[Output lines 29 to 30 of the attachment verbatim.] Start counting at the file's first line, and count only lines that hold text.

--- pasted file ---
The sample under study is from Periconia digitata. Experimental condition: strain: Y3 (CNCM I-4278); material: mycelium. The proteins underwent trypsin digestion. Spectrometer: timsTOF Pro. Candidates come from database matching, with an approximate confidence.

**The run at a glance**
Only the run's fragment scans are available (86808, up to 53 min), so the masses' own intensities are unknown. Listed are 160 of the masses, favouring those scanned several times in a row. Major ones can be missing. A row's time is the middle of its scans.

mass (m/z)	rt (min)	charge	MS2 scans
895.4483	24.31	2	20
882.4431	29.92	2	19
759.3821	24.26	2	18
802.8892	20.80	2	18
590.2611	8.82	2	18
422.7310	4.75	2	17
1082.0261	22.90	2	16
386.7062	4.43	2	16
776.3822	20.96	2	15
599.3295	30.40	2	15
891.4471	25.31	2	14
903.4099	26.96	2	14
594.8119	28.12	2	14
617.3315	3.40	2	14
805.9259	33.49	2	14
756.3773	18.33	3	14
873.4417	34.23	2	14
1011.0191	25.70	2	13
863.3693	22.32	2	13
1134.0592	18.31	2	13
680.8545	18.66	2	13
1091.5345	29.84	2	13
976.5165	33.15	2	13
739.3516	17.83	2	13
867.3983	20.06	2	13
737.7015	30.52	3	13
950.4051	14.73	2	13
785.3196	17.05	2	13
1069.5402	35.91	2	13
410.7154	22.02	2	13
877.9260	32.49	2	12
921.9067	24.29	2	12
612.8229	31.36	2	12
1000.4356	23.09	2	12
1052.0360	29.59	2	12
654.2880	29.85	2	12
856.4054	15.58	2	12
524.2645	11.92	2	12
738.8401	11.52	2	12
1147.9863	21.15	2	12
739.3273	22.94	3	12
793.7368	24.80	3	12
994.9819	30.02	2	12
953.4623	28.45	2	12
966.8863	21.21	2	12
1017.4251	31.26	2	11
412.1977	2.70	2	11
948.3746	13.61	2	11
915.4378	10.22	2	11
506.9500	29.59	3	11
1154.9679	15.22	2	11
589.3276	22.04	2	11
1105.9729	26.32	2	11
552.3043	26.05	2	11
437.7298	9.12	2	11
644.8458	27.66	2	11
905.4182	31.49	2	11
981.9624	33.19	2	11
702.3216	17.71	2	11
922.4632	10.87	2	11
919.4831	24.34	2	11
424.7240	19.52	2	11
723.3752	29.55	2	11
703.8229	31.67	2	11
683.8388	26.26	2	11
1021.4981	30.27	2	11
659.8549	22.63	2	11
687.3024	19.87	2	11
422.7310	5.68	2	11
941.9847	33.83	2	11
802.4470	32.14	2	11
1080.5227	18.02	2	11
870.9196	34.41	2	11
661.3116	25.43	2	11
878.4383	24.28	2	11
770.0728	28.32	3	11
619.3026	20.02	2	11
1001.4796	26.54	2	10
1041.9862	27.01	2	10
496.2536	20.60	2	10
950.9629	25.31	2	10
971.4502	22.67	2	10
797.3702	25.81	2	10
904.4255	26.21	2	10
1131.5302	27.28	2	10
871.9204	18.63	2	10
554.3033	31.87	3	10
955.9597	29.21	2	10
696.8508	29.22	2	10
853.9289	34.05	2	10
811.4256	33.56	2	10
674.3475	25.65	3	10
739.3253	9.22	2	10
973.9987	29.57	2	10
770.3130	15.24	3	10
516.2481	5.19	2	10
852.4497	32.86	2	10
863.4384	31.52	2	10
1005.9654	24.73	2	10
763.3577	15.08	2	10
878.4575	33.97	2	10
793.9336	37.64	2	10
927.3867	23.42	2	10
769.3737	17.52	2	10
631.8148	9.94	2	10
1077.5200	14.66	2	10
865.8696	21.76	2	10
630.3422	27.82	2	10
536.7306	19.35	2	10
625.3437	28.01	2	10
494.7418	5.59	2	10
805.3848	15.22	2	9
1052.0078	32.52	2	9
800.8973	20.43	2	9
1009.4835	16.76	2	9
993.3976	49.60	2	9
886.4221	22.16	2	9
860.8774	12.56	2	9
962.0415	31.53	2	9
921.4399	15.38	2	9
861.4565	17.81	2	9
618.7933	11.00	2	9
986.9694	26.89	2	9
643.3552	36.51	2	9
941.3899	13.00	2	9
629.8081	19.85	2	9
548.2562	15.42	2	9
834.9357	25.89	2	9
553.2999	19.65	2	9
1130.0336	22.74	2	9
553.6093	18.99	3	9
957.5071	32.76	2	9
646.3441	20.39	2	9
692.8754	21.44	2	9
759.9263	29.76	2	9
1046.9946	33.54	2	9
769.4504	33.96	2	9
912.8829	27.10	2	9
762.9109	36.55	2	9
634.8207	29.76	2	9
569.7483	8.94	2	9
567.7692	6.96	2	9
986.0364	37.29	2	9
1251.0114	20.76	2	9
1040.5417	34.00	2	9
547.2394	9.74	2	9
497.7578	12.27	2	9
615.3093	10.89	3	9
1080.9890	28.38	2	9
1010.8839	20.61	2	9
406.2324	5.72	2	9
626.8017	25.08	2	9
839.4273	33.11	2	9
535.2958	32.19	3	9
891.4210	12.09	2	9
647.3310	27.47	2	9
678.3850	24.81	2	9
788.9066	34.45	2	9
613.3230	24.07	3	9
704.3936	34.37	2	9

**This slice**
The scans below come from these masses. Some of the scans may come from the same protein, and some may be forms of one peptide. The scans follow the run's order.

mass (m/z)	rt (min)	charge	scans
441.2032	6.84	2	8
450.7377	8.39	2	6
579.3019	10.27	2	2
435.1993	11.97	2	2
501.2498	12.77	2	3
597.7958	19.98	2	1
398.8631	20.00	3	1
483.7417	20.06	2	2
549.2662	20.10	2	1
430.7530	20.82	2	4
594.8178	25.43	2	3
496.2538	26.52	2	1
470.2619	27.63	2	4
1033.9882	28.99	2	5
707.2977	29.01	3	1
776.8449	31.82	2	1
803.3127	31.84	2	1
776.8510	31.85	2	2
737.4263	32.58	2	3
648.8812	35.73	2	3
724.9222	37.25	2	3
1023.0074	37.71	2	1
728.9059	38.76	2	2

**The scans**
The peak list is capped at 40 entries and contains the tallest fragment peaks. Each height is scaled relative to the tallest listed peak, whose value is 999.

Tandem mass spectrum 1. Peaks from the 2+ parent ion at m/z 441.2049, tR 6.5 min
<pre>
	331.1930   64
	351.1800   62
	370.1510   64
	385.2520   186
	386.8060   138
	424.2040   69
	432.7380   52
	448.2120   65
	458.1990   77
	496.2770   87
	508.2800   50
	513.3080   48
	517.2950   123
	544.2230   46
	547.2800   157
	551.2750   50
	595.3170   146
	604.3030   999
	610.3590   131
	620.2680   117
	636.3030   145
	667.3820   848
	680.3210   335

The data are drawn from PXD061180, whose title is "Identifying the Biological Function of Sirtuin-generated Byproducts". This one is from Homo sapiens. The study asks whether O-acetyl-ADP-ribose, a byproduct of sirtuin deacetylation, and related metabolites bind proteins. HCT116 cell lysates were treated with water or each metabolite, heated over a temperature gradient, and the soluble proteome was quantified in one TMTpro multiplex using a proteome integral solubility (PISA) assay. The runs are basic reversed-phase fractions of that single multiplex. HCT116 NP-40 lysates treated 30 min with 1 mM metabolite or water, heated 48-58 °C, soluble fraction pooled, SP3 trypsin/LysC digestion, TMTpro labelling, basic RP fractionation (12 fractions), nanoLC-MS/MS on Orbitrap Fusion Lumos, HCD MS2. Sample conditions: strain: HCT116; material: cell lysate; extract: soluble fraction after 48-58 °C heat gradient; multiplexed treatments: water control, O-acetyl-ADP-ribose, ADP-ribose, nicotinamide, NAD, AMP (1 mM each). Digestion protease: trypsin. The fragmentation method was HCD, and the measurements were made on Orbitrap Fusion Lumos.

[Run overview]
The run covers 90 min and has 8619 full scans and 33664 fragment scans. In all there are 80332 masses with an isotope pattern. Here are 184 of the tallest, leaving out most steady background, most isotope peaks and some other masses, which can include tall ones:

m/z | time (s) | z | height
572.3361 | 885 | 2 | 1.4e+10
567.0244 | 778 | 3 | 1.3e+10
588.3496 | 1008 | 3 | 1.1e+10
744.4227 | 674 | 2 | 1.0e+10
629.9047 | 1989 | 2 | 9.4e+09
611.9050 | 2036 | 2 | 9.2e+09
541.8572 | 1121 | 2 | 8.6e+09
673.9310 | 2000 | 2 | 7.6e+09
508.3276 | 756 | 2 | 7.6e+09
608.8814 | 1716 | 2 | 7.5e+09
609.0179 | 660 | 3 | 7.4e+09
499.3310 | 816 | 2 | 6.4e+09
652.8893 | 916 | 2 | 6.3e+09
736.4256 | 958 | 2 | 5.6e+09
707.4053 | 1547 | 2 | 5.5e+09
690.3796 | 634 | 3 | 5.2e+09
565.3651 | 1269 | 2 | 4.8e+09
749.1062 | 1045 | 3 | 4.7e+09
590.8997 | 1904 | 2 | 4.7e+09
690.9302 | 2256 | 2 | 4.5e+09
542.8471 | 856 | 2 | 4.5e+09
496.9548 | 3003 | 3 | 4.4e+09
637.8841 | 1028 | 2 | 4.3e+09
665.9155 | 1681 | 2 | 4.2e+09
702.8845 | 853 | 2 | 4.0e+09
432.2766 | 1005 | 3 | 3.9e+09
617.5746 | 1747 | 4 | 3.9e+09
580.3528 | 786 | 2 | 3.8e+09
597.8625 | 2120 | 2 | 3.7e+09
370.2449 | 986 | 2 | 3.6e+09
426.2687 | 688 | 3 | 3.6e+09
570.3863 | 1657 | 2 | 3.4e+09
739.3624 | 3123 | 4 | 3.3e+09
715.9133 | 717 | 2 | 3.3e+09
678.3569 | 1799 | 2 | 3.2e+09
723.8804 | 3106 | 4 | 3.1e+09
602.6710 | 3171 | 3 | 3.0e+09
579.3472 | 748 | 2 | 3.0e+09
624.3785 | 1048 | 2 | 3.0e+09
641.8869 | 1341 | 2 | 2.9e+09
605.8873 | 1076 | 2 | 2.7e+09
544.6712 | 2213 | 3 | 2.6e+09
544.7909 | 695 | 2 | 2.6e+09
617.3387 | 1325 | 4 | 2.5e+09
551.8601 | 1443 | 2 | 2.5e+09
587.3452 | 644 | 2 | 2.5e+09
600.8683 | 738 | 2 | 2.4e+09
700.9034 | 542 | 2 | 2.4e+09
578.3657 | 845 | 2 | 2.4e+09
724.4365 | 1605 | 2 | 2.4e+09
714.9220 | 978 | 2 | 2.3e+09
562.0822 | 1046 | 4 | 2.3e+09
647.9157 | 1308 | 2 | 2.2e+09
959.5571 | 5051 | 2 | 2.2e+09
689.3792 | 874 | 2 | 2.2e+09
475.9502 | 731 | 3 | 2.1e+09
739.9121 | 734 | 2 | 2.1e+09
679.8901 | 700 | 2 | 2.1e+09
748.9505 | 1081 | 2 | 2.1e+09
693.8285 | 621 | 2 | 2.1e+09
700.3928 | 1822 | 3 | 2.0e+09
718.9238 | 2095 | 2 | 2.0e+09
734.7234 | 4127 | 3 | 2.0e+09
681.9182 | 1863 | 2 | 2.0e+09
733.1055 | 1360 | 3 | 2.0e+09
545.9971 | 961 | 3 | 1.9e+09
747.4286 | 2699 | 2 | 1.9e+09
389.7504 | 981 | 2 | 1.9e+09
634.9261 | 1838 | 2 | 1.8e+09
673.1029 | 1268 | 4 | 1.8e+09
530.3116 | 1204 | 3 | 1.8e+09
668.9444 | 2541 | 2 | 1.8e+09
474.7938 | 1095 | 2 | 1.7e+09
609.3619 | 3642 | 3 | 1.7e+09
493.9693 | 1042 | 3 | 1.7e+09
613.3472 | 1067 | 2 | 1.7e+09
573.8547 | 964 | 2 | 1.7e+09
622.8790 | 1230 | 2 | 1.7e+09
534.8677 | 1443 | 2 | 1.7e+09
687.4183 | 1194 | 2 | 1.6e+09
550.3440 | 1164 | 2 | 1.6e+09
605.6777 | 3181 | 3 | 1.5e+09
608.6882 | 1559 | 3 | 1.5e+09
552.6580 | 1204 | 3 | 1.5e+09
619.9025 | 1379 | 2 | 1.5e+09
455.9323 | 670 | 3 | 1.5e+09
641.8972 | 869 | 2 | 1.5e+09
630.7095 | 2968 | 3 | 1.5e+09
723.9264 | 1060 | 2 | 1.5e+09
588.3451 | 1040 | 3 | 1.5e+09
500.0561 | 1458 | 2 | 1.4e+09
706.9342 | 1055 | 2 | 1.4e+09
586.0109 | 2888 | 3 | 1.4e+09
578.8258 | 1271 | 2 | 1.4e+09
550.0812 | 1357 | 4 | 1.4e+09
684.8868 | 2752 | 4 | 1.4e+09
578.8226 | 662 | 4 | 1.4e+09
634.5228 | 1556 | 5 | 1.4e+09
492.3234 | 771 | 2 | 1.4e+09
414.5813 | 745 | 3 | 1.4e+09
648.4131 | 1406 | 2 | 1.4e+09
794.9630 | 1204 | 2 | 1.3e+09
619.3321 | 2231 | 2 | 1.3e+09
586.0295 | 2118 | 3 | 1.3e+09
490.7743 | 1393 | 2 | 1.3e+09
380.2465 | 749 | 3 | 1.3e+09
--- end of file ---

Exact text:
867.3983	20.06	2	13
737.7015	30.52	3	13